Lost cause: His perspective is there is no consequence to overextending the life or indication for his lenses. Is it his fault, or has no one taught him better?
Opportunity: He says it is laziness, but his deep-rooted cynicism seems to revolve around money. But is it a perspective of not wanting to spend his money, or is it a feeling of being manipulated due to disbelief that there is any risk to his behavior?
Value of visionTell me, Brad, what is your most valued sense?
“Vision. I know what you’re getting at!”
So, you know what you would sacrifice without it then, but what would you be sacrificing to throw your contact lenses away sooner?
(He didn’t answer, but he’s still not convinced).
What do you spend your money on?
Lost cause: Okay, this is not the approach to reach Brad. He sees it as further manipulation of a vulnerable point because the trust has not been established. (Hopefully, I’m more convincing in person!)
All about the moneySo, what could your doctor say or do to change your perspective?
“I don’t know…maybe after going a few years and knowing it’s not just for her Mercedes. It’s like when ‘they’ say that you have dry eye to try to get you to buy drops! If I’m dry, I’ll yawn or stick my head out the window.”
They have said that?
“Yeah, a couple times. But I’m fine.”
Then why would she say you were dry if you’re not?
“I don’t know; maybe she’s on the take.”
Lost cause: The cynicism is thick here, but perhaps not all is lost.
Opportunity: Brad associates dryness and risk with discomfort, nothing more. The presumed solution is to induce tearing. He perceives a dry eye diagnosis as a momentary problem with a quick solution and no long-term consequence or potential for damage.
Perhaps it’s the nomenclature; “dry eye” seems harmless enough. Perhaps the doctor never mentioned the signs of ocular surface disease. Was it not mentioned, or was it not memorable? Perhaps she determined Brad was asymptomatic and would not adhere to her instructions.
I hear this question from doctors all the time: “How do I get a contact lens patient to do something when he doesn’t feel anything?” (The question that follows is always, “And what about the patient expecting to use her vision insurance, but has signs and symptoms?”)
Show, not tellSo, you’re saying a first-time doc has no chance?
“I don’t know.”
What if she were to show you pictures of your eyes, show you the tear film and what’s actually happening? Would that make a difference?
“Absolutely!” (Brad said this more emphatically than any other word in our conversation.)
Takeaways from Brad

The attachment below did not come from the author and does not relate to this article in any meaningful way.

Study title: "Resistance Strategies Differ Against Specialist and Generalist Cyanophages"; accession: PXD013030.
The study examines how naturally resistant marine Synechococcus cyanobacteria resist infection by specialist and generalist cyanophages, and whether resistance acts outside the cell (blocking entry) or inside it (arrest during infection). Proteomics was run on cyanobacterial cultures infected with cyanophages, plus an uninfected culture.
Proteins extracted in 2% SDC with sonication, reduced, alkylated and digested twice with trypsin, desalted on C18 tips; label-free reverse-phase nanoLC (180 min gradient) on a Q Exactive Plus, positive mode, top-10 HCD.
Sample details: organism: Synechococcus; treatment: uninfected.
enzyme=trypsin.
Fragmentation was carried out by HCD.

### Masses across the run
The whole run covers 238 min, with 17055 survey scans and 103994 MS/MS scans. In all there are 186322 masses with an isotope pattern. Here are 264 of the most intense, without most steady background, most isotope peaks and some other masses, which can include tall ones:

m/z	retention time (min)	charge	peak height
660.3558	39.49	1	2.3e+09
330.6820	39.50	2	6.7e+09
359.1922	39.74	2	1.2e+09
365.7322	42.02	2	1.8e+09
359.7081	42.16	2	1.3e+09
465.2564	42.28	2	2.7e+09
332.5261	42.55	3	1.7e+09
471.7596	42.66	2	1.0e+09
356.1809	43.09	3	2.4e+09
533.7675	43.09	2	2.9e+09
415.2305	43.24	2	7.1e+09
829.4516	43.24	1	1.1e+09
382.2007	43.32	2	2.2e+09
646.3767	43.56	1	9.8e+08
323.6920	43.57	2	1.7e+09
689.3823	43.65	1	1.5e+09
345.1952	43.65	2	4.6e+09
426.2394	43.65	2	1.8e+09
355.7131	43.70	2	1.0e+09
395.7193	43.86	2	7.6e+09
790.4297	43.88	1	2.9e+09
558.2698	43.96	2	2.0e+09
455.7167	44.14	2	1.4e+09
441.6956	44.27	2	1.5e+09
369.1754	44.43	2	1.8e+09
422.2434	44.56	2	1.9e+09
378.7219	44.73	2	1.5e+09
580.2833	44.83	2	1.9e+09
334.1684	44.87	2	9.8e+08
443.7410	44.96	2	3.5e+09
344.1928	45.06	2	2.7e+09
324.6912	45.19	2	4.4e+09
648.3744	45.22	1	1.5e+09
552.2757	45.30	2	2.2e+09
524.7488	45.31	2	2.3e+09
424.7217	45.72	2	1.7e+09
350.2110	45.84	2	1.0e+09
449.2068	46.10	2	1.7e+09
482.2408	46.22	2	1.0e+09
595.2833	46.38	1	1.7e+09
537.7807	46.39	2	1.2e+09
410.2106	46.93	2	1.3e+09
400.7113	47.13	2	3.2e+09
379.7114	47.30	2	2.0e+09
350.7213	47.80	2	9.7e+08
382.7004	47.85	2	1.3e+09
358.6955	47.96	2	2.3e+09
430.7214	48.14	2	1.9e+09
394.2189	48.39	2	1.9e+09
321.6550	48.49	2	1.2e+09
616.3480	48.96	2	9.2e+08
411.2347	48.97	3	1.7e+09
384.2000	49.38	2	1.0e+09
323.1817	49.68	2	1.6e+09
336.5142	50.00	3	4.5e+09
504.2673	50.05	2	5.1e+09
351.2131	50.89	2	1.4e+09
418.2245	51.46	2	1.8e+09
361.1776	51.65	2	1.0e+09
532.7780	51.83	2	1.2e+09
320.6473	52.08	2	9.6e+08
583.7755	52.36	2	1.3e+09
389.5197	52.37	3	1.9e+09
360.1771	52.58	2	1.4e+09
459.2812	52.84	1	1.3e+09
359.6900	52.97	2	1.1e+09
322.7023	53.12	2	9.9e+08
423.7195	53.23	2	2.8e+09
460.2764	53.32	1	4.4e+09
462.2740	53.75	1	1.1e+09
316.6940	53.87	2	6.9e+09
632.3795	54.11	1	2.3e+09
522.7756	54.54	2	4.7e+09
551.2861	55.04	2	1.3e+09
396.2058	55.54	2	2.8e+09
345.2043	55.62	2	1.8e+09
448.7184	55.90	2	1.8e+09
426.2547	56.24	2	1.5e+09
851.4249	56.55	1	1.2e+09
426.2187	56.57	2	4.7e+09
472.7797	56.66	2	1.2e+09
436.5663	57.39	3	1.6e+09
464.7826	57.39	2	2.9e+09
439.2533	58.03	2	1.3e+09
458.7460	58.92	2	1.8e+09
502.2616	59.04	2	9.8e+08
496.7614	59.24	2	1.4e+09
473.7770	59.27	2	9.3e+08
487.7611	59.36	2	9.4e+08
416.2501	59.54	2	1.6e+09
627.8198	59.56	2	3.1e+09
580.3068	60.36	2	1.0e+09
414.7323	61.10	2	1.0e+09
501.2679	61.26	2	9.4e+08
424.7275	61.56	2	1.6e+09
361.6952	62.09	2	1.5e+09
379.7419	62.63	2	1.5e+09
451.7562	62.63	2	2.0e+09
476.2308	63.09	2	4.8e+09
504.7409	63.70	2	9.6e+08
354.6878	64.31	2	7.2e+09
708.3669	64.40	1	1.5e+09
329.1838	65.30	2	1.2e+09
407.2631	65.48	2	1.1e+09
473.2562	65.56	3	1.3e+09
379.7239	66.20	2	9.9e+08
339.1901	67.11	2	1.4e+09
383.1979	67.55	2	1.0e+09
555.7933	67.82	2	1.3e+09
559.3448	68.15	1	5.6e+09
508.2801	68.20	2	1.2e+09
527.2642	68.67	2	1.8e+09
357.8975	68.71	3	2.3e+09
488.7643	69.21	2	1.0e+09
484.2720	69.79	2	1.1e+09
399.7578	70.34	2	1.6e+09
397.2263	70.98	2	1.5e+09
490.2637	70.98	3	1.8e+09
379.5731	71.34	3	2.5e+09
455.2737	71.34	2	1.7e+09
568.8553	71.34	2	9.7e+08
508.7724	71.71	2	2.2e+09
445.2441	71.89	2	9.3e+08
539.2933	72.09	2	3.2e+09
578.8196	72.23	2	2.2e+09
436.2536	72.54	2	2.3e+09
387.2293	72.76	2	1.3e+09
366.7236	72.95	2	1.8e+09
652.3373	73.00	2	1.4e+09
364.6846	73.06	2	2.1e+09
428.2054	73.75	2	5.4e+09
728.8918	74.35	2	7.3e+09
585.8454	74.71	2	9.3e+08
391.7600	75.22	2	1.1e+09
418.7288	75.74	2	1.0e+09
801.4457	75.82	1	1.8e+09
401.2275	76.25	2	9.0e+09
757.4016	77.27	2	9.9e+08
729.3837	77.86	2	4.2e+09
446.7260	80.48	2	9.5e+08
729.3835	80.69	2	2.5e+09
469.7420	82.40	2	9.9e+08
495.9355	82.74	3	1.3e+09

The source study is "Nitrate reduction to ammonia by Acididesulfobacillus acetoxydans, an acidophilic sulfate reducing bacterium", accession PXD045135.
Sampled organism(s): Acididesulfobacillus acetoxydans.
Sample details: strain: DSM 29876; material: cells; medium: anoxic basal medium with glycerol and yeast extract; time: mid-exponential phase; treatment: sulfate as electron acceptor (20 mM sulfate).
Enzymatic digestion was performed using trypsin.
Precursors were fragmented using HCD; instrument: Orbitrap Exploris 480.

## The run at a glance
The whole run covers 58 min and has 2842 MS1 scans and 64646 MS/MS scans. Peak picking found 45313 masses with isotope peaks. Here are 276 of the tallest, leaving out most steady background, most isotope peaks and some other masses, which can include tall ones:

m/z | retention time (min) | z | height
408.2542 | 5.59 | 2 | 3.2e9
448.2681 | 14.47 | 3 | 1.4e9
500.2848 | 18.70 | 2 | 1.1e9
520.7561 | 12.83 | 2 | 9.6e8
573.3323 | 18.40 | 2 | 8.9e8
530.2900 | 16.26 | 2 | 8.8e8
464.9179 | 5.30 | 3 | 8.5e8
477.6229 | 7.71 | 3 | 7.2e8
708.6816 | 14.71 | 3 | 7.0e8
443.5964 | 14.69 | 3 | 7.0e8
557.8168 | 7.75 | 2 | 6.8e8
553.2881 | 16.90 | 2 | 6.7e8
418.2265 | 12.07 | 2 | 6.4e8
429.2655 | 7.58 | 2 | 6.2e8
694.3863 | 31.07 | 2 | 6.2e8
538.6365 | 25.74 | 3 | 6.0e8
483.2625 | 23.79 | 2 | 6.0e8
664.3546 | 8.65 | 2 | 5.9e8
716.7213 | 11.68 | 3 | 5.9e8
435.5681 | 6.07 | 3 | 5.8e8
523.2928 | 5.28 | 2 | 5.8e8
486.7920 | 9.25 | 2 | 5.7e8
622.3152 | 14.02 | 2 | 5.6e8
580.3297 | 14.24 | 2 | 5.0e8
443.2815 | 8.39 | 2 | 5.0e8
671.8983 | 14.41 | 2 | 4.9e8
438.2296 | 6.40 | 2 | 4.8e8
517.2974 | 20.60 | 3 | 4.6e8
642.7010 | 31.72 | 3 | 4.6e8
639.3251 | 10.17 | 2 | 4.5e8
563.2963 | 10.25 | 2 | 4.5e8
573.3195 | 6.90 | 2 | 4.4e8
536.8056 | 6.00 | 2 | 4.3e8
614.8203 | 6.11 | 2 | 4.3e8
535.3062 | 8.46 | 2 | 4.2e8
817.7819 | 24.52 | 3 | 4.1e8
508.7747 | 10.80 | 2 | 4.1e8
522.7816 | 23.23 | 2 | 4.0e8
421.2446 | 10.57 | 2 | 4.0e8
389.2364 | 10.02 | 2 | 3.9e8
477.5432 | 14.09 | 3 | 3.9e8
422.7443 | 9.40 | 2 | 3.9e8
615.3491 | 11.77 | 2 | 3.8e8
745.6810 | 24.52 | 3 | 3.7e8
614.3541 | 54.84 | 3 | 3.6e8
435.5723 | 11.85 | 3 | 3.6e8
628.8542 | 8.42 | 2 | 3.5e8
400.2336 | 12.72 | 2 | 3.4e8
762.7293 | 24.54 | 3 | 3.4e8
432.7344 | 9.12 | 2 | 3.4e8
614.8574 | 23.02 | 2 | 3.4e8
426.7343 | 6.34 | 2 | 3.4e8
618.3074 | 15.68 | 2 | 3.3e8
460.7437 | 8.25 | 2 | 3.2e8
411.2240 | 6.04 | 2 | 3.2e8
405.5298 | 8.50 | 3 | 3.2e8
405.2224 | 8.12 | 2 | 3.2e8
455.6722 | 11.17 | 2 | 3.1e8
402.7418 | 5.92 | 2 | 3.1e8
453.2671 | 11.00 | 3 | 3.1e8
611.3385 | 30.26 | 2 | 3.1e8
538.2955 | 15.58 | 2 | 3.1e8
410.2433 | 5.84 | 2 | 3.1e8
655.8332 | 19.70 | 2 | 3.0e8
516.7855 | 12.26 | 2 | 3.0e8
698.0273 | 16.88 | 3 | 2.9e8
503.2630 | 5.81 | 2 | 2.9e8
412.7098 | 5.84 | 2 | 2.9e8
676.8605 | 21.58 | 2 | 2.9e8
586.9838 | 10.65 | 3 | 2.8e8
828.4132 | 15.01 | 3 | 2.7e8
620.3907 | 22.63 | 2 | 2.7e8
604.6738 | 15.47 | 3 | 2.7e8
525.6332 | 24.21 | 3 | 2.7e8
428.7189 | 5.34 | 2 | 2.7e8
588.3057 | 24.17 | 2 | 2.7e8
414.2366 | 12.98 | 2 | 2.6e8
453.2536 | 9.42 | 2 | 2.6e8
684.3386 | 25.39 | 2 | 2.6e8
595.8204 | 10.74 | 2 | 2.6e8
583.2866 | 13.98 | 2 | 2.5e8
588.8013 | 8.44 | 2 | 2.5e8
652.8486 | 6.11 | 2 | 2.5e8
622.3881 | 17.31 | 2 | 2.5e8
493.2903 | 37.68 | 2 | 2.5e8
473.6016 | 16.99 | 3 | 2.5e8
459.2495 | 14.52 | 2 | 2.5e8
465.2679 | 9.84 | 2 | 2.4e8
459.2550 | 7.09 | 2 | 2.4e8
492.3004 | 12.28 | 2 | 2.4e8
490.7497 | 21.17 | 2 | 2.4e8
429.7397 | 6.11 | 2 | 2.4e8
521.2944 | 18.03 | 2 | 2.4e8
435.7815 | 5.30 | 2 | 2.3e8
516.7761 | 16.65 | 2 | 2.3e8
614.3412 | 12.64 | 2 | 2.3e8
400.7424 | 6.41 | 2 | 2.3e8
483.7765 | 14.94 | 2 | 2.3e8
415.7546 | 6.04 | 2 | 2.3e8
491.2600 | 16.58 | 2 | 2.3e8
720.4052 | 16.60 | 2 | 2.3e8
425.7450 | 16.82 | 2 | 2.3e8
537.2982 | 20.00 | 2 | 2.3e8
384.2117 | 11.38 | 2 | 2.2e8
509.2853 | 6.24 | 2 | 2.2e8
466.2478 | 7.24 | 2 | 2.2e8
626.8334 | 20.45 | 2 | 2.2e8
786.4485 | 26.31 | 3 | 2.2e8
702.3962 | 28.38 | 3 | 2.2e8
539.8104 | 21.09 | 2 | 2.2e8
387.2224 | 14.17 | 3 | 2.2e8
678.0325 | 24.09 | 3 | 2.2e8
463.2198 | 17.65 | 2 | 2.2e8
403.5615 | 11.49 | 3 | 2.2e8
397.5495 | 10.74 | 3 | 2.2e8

Brad, like many patients, has a built-in cynicism and distrust toward eye doctors. ODs tend to see these behaviors and beliefs more in contact lens patients-but why?
Related: 5 tips to impress contact lens patients
Was it like this before online contact lens retailers convinced them that ODs greedily manipulate and overcharge for lenses? Is it because they feel forced to return yearly, while a non-lens wearer has the (perceived) freedom of choice? Or is it because ODs are telling patients something is wrong-they need a better lens or shorter wear cycle even though they feel fine?
At least we can do something about the last one. We can show them.
I think Brad is moldable. He is on the brink but needs proof to establish trust in the relationship with his doctor. Of course, if you have proof, it’s no longer trust.
Brad has no realization of the possibility of dry eye disease (DED) or ocular surface consequences without symptoms. In his defense, how does an OD build trust within minutes of meeting someone for the first time? I mean the type of trust that induces buy-in to a recommended contact lens brand, wear schedule, and treatment course.
In cases like these, words won’t stick-but pictures will! Use them to create compliance, but more importantly, to build trust.
When trust is established in a population that typically doubts, that patient will be loyal for reasons more compelling than convenience.
There’s an immense amount ODs can learn from a 15-minute conversation with a patient-even someone else’s patient. I recommend ODs conduct these conversations as soon as possible. Learn the beliefs behind what patients do, what ODs do, and how the practice runs.
Sometimes all ODs need are patients willing to have a conversation-and their own willingness to listen to what patients have to say.